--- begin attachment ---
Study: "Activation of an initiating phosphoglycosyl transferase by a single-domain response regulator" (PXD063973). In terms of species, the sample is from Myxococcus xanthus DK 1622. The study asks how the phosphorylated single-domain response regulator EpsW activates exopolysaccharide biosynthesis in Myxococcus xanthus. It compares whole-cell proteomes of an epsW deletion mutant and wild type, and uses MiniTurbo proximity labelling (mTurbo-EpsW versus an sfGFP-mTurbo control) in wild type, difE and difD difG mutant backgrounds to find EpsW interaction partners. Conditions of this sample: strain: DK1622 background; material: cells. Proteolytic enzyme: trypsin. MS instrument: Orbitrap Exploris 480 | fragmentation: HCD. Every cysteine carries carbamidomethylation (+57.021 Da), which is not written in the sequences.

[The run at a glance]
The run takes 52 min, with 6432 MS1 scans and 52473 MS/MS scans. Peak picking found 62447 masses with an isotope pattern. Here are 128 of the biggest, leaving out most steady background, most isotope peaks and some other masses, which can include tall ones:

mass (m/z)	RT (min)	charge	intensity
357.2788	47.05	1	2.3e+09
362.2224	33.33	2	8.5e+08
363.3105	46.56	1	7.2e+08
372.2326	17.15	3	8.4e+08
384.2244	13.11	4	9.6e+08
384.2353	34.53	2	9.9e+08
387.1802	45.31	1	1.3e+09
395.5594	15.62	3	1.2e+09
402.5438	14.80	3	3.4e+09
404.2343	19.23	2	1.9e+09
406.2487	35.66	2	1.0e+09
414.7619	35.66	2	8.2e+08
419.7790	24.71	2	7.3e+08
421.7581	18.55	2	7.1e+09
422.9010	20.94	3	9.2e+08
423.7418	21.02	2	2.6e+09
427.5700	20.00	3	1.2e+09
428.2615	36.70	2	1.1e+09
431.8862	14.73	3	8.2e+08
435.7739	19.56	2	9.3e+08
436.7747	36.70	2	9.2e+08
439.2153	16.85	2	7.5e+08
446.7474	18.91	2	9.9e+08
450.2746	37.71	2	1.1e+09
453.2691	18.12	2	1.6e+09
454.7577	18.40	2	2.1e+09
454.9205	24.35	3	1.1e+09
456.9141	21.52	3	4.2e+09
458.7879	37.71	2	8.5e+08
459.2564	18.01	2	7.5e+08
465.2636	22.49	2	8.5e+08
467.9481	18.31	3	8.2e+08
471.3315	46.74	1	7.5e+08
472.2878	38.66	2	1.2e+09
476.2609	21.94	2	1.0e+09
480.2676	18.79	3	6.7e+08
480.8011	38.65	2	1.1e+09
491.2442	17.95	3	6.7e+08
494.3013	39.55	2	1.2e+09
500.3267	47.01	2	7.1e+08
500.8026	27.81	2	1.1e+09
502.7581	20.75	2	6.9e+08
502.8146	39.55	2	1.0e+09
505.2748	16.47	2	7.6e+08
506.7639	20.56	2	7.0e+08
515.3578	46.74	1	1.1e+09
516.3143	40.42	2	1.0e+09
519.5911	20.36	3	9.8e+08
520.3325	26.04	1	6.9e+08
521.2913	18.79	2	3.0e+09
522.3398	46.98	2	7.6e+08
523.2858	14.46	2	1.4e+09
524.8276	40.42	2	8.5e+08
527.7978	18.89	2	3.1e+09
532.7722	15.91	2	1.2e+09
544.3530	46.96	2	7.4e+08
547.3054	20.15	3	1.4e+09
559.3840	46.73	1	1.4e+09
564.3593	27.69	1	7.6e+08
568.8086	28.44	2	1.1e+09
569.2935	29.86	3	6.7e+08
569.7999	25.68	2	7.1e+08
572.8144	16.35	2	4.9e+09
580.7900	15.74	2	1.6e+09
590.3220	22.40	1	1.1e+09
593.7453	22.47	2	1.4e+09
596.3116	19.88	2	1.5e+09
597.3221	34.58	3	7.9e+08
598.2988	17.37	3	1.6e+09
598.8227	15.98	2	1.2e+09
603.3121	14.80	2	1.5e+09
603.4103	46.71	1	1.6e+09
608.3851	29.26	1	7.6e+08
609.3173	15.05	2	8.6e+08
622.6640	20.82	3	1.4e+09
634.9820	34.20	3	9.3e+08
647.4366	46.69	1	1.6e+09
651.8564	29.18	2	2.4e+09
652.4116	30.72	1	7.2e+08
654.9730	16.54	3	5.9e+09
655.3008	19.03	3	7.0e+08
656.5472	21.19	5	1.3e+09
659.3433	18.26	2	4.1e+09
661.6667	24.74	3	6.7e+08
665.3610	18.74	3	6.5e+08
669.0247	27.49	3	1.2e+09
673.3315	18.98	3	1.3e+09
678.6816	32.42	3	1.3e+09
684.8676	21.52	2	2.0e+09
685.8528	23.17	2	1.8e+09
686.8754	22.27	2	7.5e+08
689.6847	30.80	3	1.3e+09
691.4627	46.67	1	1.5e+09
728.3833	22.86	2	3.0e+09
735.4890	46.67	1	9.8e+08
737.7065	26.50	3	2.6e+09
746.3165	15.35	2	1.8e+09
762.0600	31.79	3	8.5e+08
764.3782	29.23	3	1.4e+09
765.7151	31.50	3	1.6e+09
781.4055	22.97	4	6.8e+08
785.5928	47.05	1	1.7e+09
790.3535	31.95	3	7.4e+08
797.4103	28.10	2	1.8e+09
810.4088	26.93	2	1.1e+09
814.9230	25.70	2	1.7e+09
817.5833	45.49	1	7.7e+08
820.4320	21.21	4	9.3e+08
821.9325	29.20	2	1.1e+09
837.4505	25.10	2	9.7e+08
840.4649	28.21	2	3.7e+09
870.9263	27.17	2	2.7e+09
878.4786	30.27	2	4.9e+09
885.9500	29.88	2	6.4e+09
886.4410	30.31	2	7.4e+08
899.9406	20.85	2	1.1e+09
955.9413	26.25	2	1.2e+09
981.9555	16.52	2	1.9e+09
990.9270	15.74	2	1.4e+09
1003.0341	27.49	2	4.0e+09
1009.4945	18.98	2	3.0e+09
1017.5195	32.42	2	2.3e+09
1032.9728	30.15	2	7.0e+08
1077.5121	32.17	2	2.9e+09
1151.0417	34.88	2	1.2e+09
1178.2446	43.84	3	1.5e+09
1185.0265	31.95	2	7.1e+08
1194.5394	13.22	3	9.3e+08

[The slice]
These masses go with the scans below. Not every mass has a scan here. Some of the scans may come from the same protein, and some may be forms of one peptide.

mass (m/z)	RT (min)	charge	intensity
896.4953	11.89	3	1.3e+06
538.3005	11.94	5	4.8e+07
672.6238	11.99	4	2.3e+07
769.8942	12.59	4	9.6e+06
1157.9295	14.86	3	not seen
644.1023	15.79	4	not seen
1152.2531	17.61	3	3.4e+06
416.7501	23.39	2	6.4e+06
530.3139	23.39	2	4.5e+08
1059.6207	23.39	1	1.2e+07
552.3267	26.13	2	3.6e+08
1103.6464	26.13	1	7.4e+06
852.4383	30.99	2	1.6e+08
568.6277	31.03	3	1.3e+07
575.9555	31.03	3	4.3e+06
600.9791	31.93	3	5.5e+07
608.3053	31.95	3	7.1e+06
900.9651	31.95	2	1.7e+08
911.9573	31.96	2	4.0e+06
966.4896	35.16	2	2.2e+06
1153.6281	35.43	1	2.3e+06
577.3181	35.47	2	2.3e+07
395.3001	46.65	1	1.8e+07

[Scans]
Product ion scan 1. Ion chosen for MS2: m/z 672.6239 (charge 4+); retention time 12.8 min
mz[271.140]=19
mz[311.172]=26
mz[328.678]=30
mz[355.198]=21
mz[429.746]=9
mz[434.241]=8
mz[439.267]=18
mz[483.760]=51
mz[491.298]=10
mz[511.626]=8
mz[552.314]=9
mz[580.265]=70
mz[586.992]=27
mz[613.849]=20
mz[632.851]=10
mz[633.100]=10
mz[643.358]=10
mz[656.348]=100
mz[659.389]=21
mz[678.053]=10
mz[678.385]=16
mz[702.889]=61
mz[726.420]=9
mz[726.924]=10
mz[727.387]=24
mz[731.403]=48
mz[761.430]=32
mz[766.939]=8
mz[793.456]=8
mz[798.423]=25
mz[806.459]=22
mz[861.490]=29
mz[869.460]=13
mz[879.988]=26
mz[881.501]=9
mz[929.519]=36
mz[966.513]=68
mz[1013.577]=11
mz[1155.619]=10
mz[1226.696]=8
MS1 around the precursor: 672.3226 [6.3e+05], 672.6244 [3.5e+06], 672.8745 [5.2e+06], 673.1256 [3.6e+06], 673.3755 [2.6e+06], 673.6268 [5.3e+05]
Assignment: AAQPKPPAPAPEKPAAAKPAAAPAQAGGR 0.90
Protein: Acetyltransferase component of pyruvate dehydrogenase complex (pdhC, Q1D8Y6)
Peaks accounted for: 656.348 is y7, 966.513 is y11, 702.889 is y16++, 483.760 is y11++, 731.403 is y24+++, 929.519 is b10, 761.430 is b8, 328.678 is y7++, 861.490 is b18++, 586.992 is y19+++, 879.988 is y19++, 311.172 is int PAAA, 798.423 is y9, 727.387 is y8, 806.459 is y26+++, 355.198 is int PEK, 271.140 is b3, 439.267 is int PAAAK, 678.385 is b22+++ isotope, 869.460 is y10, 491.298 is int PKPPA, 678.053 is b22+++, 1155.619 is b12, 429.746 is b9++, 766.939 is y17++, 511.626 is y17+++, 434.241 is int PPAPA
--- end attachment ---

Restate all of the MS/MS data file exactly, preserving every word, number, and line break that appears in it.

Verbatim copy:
Study: "Activation of an initiating phosphoglycosyl transferase by a single-domain response regulator" (PXD063973). In terms of species, the sample is from Myxococcus xanthus DK 1622. The study asks how the phosphorylated single-domain response regulator EpsW activates exopolysaccharide biosynthesis in Myxococcus xanthus. It compares whole-cell proteomes of an epsW deletion mutant and wild type, and uses MiniTurbo proximity labelling (mTurbo-EpsW versus an sfGFP-mTurbo control) in wild type, difE and difD difG mutant backgrounds to find EpsW interaction partners. Conditions of this sample: strain: DK1622 background; material: cells. Proteolytic enzyme: trypsin. MS instrument: Orbitrap Exploris 480 | fragmentation: HCD. Every cysteine carries carbamidomethylation (+57.021 Da), which is not written in the sequences.

[The run at a glance]
The run takes 52 min, with 6432 MS1 scans and 52473 MS/MS scans. Peak picking found 62447 masses with an isotope pattern. Here are 128 of the biggest, leaving out most steady background, most isotope peaks and some other masses, which can include tall ones:

mass (m/z)	RT (min)	charge	intensity
357.2788	47.05	1	2.3e+09
362.2224	33.33	2	8.5e+08
363.3105	46.56	1	7.2e+08
372.2326	17.15	3	8.4e+08
384.2244	13.11	4	9.6e+08
384.2353	34.53	2	9.9e+08
387.1802	45.31	1	1.3e+09
395.5594	15.62	3	1.2e+09
402.5438	14.80	3	3.4e+09
404.2343	19.23	2	1.9e+09
406.2487	35.66	2	1.0e+09
414.7619	35.66	2	8.2e+08
419.7790	24.71	2	7.3e+08
421.7581	18.55	2	7.1e+09
422.9010	20.94	3	9.2e+08
423.7418	21.02	2	2.6e+09
427.5700	20.00	3	1.2e+09
428.2615	36.70	2	1.1e+09
431.8862	14.73	3	8.2e+08
435.7739	19.56	2	9.3e+08
436.7747	36.70	2	9.2e+08
439.2153	16.85	2	7.5e+08
446.7474	18.91	2	9.9e+08
450.2746	37.71	2	1.1e+09
453.2691	18.12	2	1.6e+09
454.7577	18.40	2	2.1e+09
454.9205	24.35	3	1.1e+09
456.9141	21.52	3	4.2e+09
458.7879	37.71	2	8.5e+08
459.2564	18.01	2	7.5e+08
465.2636	22.49	2	8.5e+08
467.9481	18.31	3	8.2e+08
471.3315	46.74	1	7.5e+08
472.2878	38.66	2	1.2e+09
476.2609	21.94	2	1.0e+09
480.2676	18.79	3	6.7e+08
480.8011	38.65	2	1.1e+09
491.2442	17.95	3	6.7e+08
494.3013	39.55	2	1.2e+09
500.3267	47.01	2	7.1e+08
500.8026	27.81	2	1.1e+09
502.7581	20.75	2	6.9e+08
502.8146	39.55	2	1.0e+09
505.2748	16.47	2	7.6e+08
506.7639	20.56	2	7.0e+08
515.3578	46.74	1	1.1e+09
516.3143	40.42	2	1.0e+09
519.5911	20.36	3	9.8e+08
520.3325	26.04	1	6.9e+08
521.2913	18.79	2	3.0e+09
522.3398	46.98	2	7.6e+08
523.2858	14.46	2	1.4e+09
524.8276	40.42	2	8.5e+08
527.7978	18.89	2	3.1e+09
532.7722	15.91	2	1.2e+09
544.3530	46.96	2	7.4e+08
547.3054	20.15	3	1.4e+09
559.3840	46.73	1	1.4e+09
564.3593	27.69	1	7.6e+08
568.8086	28.44	2	1.1e+09
569.2935	29.86	3	6.7e+08
569.7999	25.68	2	7.1e+08
572.8144	16.35	2	4.9e+09
580.7900	15.74	2	1.6e+09
590.3220	22.40	1	1.1e+09
593.7453	22.47	2	1.4e+09
596.3116	19.88	2	1.5e+09
597.3221	34.58	3	7.9e+08
598.2988	17.37	3	1.6e+09
598.8227	15.98	2	1.2e+09
603.3121	14.80	2	1.5e+09
603.4103	46.71	1	1.6e+09
608.3851	29.26	1	7.6e+08
609.3173	15.05	2	8.6e+08
622.6640	20.82	3	1.4e+09
634.9820	34.20	3	9.3e+08
647.4366	46.69	1	1.6e+09
651.8564	29.18	2	2.4e+09
652.4116	30.72	1	7.2e+08
654.9730	16.54	3	5.9e+09
655.3008	19.03	3	7.0e+08
656.5472	21.19	5	1.3e+09
659.3433	18.26	2	4.1e+09
661.6667	24.74	3	6.7e+08
665.3610	18.74	3	6.5e+08
669.0247	27.49	3	1.2e+09
673.3315	18.98	3	1.3e+09
678.6816	32.42	3	1.3e+09
684.8676	21.52	2	2.0e+09
685.8528	23.17	2	1.8e+09
686.8754	22.27	2	7.5e+08
689.6847	30.80	3	1.3e+09
691.4627	46.67	1	1.5e+09
728.3833	22.86	2	3.0e+09
735.4890	46.67	1	9.8e+08
737.7065	26.50	3	2.6e+09
746.3165	15.35	2	1.8e+09
762.0600	31.79	3	8.5e+08
764.3782	29.23	3	1.4e+09
765.7151	31.50	3	1.6e+09
781.4055	22.97	4	6.8e+08
785.5928	47.05	1	1.7e+09
790.3535	31.95	3	7.4e+08
797.4103	28.10	2	1.8e+09
810.4088	26.93	2	1.1e+09
814.9230	25.70	2	1.7e+09
817.5833	45.49	1	7.7e+08
820.4320	21.21	4	9.3e+08
821.9325	29.20	2	1.1e+09
837.4505	25.10	2	9.7e+08
840.4649	28.21	2	3.7e+09
870.9263	27.17	2	2.7e+09
878.4786	30.27	2	4.9e+09
885.9500	29.88	2	6.4e+09
886.4410	30.31	2	7.4e+08
899.9406	20.85	2	1.1e+09
955.9413	26.25	2	1.2e+09
981.9555	16.52	2	1.9e+09
990.9270	15.74	2	1.4e+09
1003.0341	27.49	2	4.0e+09
1009.4945	18.98	2	3.0e+09
1017.5195	32.42	2	2.3e+09
1032.9728	30.15	2	7.0e+08
1077.5121	32.17	2	2.9e+09
1151.0417	34.88	2	1.2e+09
1178.2446	43.84	3	1.5e+09
1185.0265	31.95	2	7.1e+08
1194.5394	13.22	3	9.3e+08

[The slice]
These masses go with the scans below. Not every mass has a scan here. Some of the scans may come from the same protein, and some may be forms of one peptide.

mass (m/z)	RT (min)	charge	intensity
896.4953	11.89	3	1.3e+06
538.3005	11.94	5	4.8e+07
672.6238	11.99	4	2.3e+07
769.8942	12.59	4	9.6e+06
1157.9295	14.86	3	not seen
644.1023	15.79	4	not seen
1152.2531	17.61	3	3.4e+06
416.7501	23.39	2	6.4e+06
530.3139	23.39	2	4.5e+08
1059.6207	23.39	1	1.2e+07
552.3267	26.13	2	3.6e+08
1103.6464	26.13	1	7.4e+06
852.4383	30.99	2	1.6e+08
568.6277	31.03	3	1.3e+07
575.9555	31.03	3	4.3e+06
600.9791	31.93	3	5.5e+07
608.3053	31.95	3	7.1e+06
900.9651	31.95	2	1.7e+08
911.9573	31.96	2	4.0e+06
966.4896	35.16	2	2.2e+06
1153.6281	35.43	1	2.3e+06
577.3181	35.47	2	2.3e+07
395.3001	46.65	1	1.8e+07

[Scans]
Product ion scan 1. Ion chosen for MS2: m/z 672.6239 (charge 4+); retention time 12.8 min
mz[271.140]=19
mz[311.172]=26
mz[328.678]=30
mz[355.198]=21
mz[429.746]=9
mz[434.241]=8
mz[439.267]=18
mz[483.760]=51
mz[491.298]=10
mz[511.626]=8
mz[552.314]=9
mz[580.265]=70
mz[586.992]=27
mz[613.849]=20
mz[632.851]=10
mz[633.100]=10
mz[643.358]=10
mz[656.348]=100
mz[659.389]=21
mz[678.053]=10
mz[678.385]=16
mz[702.889]=61
mz[726.420]=9
mz[726.924]=10
mz[727.387]=24
mz[731.403]=48
mz[761.430]=32
mz[766.939]=8
mz[793.456]=8
mz[798.423]=25
mz[806.459]=22
mz[861.490]=29
mz[869.460]=13
mz[879.988]=26
mz[881.501]=9
mz[929.519]=36
mz[966.513]=68
mz[1013.577]=11
mz[1155.619]=10
mz[1226.696]=8
MS1 around the precursor: 672.3226 [6.3e+05], 672.6244 [3.5e+06], 672.8745 [5.2e+06], 673.1256 [3.6e+06], 673.3755 [2.6e+06], 673.6268 [5.3e+05]
Assignment: AAQPKPPAPAPEKPAAAKPAAAPAQAGGR 0.90
Protein: Acetyltransferase component of pyruvate dehydrogenase complex (pdhC, Q1D8Y6)
Peaks accounted for: 656.348 is y7, 966.513 is y11, 702.889 is y16++, 483.760 is y11++, 731.403 is y24+++, 929.519 is b10, 761.430 is b8, 328.678 is y7++, 861.490 is b18++, 586.992 is y19+++, 879.988 is y19++, 311.172 is int PAAA, 798.423 is y9, 727.387 is y8, 806.459 is y26+++, 355.198 is int PEK, 271.140 is b3, 439.267 is int PAAAK, 678.385 is b22+++ isotope, 869.460 is y10, 491.298 is int PKPPA, 678.053 is b22+++, 1155.619 is b12, 429.746 is b9++, 766.939 is y17++, 511.626 is y17+++, 434.241 is int PPAPA